... Moreover, seed coated with the highest dose of Zn 5 g/kg seed had a deleterious effect on seed emergence and seedling growth for both varieties, especially in Altındane variety. Nevertheless, previous studies have noticed the same results reported by Dirginčiutė-Volodkienė and Pečiulytė (2011) and Rehman and Farooq (2016), where that accumulation Zn at high concentration may induce Zn toxicity, which may affect plant growth. ...
... However, seed coating has effectively improved production of many crops like barley (Zeļonka et al., 2005) and rice (Tavares et al., 2012). In wheat seed coating with Zn, seed germination, seedling growth and tissue Zn content increases in comparison with uncoated seeds (Rehman and Farooq, 2016). There is limited information to the quantity of Zn fertilizers that can be applied effectively to seeds without injury to the germination seeds. ...
... As indicated above, coated seed with 1.5 g Zn/kg seed had shown a slightly improvement in seed germination when compared to other concentrations and untreated seeds. Rehman and Farooq (2016) pointed out seed coated with Zn improves the seedling weight due to better root and shoot growth. Similarly, Zn coated seed make the nutrient available during the early establishment phase of seed germination and that leaded to faster the seedling growth (Taylor and Harman, 1990). ...
... Moreover, seed coated with the highest dose of Zn 5 g/kg seed had a deleterious effect on seed emergence and seedling growth for both varieties, especially in Altındane variety. Nevertheless, previous studies have noticed the same results reported by Dirginčiutė-Volodkienė and Pečiulytė (2011) and Rehman and Farooq (2016), where that accumulation Zn at high concentration may induce Zn toxicity, which may affect plant growth. ...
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Bu çalışmada, Zn ile tohum ön uygulamaları (2.5 ve 5 mM) ve tohum kaplamanın (1.5, 2.5 ve 5 g Zn/kg tohum), çinko içerikleri bakımından farklılıklar gösteren Imam (29 mg/kg Zn) ve Altındane (25.5 mg/kg Zn) buğday çeşitlerinde erken büyüme dönemlerinde, tohumların çimlenmesi ve fide büyüme parametreleri üzerine etkileri 20-25°C sıcaklık ve %70 oransal neme sahip kontrollü büyüme odası koşullarında belirlenmiştir. Her uygulamada, tohum çimlenmesini belirlemek için petri kaplarına ve 21 gün boyunca fide büyümesini izlemek için düşük Zn içeriğine sahip 700 g alüvyonlu toprak içeren saksılara üç tekrarlamalı olarak 25’er tohum ekilmiştir. Sonuçlar, düşük dozda (2.5 mM) Zn ile tohum ön uygulama ve destile su ile tohum ön uygulama işlemleriyle karşılaştırıldığında, Zn ile özellikle yüksek dozda (5 mM) tohum ön uygulama işleminin tohumların çimlenme oranı, ortalama çimlenme süresi ve fide büyümesi parametreleri üzerinde her iki buğday çeşidinde de olumlu bir etkiye sahip olduğunu göstermiştir. Zn ile tohum kaplaması, özellikle düşük Zn konsantrasyonlu tohum kaplaması (1.5 g Zn/kg tohumlar) ve daha az Zn içeriğine sahip Altındane çeşidinde olmak üzere, her iki buğday çeşidinde de muamele edilmemiş tohumlara oranla daha iyi tepki vermiş ve çimlenme parametrelerinde artış göstermiştir. Sonuç olarak, tohumların ekim öncesi Zn ile ön uygulamaya ve kaplamaya tabi tutulması, düşük Zn içeriğine sahip çeşitte yüksek olana kıyasla çimlenme ve fide büyüme parametreleri üzerinde daha belirgin etkiye sahip olmuştur. En düşük oranda çinko ile tohum kaplama (1.5 g Zn/kg tohum) buğday fidelerinin gelişimi üzerine olumlu etkileri yanı sıra düşük maliyetli ve çevre kirliliğini önleme bakımından güvenli olmuştur.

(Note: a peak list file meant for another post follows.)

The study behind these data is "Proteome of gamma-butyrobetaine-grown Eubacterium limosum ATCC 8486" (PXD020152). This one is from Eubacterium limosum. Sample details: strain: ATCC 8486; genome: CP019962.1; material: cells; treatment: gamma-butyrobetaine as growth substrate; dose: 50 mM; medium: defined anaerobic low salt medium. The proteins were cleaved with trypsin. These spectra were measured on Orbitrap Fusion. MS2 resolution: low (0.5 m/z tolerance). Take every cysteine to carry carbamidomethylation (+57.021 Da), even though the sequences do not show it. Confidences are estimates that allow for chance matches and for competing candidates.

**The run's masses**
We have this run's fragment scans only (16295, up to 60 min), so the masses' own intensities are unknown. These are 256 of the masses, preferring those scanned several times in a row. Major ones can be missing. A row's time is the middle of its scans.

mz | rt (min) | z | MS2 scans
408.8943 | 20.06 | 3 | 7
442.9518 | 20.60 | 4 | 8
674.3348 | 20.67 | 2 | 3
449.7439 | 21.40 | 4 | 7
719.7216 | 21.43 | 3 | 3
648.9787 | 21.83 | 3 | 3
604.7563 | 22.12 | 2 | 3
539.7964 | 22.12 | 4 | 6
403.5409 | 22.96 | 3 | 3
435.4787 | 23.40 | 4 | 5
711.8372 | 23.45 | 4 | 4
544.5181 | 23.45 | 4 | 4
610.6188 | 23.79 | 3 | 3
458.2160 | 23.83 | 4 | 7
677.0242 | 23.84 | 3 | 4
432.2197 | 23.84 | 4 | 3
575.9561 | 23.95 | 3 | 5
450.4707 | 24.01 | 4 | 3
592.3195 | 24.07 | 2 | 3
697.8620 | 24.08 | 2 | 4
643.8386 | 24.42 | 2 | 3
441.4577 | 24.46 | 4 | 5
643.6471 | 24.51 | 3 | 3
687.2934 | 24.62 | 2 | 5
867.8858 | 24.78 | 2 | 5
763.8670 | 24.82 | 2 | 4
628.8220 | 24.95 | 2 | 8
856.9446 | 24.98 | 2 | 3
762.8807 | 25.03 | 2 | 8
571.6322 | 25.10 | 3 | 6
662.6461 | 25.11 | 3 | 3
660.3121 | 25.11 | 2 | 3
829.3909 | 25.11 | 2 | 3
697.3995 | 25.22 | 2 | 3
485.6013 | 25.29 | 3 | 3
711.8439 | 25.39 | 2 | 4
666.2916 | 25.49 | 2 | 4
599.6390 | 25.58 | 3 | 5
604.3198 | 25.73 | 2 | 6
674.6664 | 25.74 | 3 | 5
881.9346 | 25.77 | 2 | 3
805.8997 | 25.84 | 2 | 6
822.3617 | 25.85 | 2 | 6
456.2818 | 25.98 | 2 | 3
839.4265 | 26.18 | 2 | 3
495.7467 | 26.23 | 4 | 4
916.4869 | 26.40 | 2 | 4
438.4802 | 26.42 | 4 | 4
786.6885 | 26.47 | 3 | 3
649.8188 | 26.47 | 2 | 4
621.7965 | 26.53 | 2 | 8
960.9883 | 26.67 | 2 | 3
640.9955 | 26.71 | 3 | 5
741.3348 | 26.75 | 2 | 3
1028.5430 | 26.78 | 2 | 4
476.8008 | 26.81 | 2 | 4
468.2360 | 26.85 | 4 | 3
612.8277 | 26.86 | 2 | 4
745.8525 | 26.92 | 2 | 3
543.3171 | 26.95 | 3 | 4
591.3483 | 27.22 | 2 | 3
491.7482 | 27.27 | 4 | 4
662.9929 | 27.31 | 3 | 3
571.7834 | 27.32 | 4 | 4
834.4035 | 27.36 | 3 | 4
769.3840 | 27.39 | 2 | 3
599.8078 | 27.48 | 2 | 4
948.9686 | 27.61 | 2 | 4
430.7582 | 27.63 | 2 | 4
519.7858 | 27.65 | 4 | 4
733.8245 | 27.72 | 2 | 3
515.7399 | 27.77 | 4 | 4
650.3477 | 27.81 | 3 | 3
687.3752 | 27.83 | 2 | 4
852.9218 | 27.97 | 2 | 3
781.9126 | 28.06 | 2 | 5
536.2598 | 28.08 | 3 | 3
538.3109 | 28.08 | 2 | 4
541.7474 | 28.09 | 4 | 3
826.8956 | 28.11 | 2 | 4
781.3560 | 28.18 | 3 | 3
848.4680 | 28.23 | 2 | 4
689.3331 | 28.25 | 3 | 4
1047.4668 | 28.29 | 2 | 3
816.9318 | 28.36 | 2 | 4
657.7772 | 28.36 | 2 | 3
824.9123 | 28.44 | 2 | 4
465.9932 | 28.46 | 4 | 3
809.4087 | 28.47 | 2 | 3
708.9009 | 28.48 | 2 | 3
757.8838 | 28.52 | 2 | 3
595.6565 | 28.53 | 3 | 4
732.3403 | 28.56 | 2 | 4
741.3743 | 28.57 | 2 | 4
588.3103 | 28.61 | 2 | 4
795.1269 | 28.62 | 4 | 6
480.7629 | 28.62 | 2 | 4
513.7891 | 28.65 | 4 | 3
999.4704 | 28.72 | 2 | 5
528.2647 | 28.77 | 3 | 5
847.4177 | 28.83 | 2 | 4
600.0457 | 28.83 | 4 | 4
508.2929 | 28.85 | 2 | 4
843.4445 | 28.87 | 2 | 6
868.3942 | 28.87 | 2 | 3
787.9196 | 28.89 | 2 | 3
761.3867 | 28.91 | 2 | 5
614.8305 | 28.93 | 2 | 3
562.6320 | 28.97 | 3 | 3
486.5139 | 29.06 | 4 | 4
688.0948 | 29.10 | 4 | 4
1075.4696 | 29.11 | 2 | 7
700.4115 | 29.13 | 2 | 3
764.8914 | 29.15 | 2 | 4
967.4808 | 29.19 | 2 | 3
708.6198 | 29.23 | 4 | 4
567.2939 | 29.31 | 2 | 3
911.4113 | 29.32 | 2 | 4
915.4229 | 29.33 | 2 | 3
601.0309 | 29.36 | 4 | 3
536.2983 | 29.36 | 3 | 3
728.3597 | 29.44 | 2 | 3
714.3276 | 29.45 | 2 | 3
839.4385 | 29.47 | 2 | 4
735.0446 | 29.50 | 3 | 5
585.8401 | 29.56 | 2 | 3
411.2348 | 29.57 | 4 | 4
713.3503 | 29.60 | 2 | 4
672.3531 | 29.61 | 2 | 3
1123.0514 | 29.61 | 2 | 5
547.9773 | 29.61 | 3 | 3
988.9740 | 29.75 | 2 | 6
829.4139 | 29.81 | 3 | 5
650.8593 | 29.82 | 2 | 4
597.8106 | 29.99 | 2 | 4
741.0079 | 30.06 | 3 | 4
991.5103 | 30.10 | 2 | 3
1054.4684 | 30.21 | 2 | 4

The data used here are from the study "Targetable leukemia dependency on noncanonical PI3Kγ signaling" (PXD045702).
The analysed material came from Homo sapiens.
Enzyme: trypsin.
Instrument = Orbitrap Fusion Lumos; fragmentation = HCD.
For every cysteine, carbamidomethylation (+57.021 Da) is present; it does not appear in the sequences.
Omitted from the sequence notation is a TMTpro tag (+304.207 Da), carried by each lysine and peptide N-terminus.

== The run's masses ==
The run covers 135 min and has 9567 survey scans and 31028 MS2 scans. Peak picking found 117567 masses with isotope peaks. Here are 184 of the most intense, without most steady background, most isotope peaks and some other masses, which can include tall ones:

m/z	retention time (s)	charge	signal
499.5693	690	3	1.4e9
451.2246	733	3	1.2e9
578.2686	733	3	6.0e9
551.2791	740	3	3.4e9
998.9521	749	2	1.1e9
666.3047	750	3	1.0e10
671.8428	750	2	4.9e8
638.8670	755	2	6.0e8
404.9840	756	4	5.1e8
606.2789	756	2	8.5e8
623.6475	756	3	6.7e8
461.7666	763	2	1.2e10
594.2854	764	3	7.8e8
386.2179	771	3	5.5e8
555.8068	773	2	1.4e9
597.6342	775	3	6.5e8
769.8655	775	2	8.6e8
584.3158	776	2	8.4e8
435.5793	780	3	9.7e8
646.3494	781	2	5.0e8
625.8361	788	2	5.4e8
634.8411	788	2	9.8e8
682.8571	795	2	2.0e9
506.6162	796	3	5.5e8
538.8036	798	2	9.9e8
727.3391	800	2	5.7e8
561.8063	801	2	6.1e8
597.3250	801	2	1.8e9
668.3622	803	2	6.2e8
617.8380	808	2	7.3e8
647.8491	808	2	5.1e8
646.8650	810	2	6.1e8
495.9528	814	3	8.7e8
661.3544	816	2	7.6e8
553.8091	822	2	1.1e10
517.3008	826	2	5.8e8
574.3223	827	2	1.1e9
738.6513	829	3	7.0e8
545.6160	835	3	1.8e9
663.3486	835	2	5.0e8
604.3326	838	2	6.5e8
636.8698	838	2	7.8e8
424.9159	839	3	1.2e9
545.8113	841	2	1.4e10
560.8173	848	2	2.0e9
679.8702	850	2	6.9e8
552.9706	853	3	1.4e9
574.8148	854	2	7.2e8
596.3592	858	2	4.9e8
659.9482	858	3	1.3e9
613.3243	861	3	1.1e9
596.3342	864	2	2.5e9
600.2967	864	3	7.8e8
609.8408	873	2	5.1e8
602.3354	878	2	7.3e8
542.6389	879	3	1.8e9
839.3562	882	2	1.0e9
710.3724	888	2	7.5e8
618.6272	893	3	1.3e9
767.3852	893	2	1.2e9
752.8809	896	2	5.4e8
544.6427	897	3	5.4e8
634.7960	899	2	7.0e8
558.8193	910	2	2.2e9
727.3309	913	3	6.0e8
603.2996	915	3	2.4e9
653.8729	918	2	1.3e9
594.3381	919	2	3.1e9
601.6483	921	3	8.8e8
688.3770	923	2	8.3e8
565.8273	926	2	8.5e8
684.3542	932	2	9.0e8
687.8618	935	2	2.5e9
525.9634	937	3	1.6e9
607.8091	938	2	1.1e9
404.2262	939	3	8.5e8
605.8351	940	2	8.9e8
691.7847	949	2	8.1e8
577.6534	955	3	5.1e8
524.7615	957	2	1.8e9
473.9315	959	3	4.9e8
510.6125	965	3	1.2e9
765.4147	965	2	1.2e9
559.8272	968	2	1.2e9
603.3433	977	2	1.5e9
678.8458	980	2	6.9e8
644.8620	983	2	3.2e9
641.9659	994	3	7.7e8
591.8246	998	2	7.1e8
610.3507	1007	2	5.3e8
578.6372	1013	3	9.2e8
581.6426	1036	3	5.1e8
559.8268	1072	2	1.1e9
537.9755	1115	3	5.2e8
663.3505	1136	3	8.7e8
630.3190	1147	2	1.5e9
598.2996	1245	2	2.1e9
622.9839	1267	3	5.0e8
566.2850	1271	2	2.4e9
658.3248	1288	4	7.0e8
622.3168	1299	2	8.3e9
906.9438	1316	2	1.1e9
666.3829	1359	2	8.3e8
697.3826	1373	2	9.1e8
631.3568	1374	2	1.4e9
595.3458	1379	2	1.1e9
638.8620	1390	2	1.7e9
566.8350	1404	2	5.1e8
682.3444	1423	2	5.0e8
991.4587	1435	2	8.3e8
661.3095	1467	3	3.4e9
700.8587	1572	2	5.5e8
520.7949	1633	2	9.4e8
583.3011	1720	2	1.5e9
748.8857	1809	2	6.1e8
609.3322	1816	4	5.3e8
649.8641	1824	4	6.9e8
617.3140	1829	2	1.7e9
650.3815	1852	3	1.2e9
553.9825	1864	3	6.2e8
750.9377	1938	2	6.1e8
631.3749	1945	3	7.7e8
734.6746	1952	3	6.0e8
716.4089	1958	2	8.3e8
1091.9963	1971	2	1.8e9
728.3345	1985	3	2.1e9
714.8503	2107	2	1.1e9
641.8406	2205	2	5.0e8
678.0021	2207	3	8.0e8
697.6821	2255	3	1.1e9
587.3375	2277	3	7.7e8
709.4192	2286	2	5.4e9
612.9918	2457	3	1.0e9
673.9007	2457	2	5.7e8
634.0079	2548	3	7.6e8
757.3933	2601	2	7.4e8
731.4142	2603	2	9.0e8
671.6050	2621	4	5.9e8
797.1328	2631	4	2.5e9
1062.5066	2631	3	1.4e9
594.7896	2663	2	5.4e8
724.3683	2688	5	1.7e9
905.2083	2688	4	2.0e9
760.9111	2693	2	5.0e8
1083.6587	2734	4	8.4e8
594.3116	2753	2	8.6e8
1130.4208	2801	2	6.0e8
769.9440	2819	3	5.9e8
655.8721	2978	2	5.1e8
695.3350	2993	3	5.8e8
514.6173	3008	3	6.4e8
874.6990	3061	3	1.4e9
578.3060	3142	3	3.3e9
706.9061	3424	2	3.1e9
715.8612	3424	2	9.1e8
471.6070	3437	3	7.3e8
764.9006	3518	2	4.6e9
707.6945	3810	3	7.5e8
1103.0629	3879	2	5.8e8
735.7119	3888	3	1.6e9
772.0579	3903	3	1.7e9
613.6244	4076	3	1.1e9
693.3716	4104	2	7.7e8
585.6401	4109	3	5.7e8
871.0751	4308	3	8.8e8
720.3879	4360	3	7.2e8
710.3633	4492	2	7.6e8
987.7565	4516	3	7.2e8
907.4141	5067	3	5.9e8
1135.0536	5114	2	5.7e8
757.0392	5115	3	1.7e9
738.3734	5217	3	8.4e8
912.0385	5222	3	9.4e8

... Hence, it is of paramount importance to apply methods such as seed coating with organic material to reduce the effects of water stress and enhance the seed emergence percentage [20]. Some studies have reported increased seed germination uniformity and speed, as well as seedling establishment, under salinity and drought stress conditions using the seed coating method in rice, barley, rye, and wheat [21,22]. ...
... In the present study, coating seeds with the three types of organic matter appeared to prevent chlorophyll degradation under drought stress. Enhanced chlorophyll content under drought stress has been reported in indica rice and bread wheat plants [21,61]. ...
Article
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The application of superabsorbents to soils and seed coatings is a pre-sowing seed treatment method that is commonly used to improve early vigor and establish stability and uniformity under water deficit conditions. To evaluate the interaction of seed coating and superabsorbent on Calotropisprocera L. (milkweed) under water deficit conditions, a greenhouse experiment was conducted. The experiment was conducted with four coating material levels (non-coated seeds and seeds coated with peat moss, vermicompost, and canola residue), four growth medium levels (soil, sand + soil, soil + 2 g superabsorbent, and soil + 4 g superabsorbent), and three field capacity regimes (25, 50%, and 100%) in a completely randomized design factorial arrangement with four replications. Reducing the field capacity from 100 to 25% led to decreased growth (shoot and root dry weights and leaf area) and chlorophyll content. The activities of SOD, CAT, APX antioxidant enzymes, and proline increased under drought stress. The use of superabsorbent polymers in growth media enhanced growth indices and chlorophyll content and decreased the activity of antioxidant enzymes and proline under water deficit conditions. The highest chlorophyll and growth indices were observed when 4 g of superabsorbent was added to the growth medium under drought stress. The application of 4 g of superabsorbent to the growth medium reduced the activity of antioxidant enzymes and proline. The use of seed coatings improved the growth indices, antioxidant enzyme activity, and chlorophyll content under drought stress. The most adaptive morphological and physiological responses to water stress were observed in the vermicompost-coated seeds. The vermicompost coating containing a superabsorbent polymer (4 g/kg soil) proved to be the best for establishing milkweed under mild (50% FC) and severe water deficits (25% FC).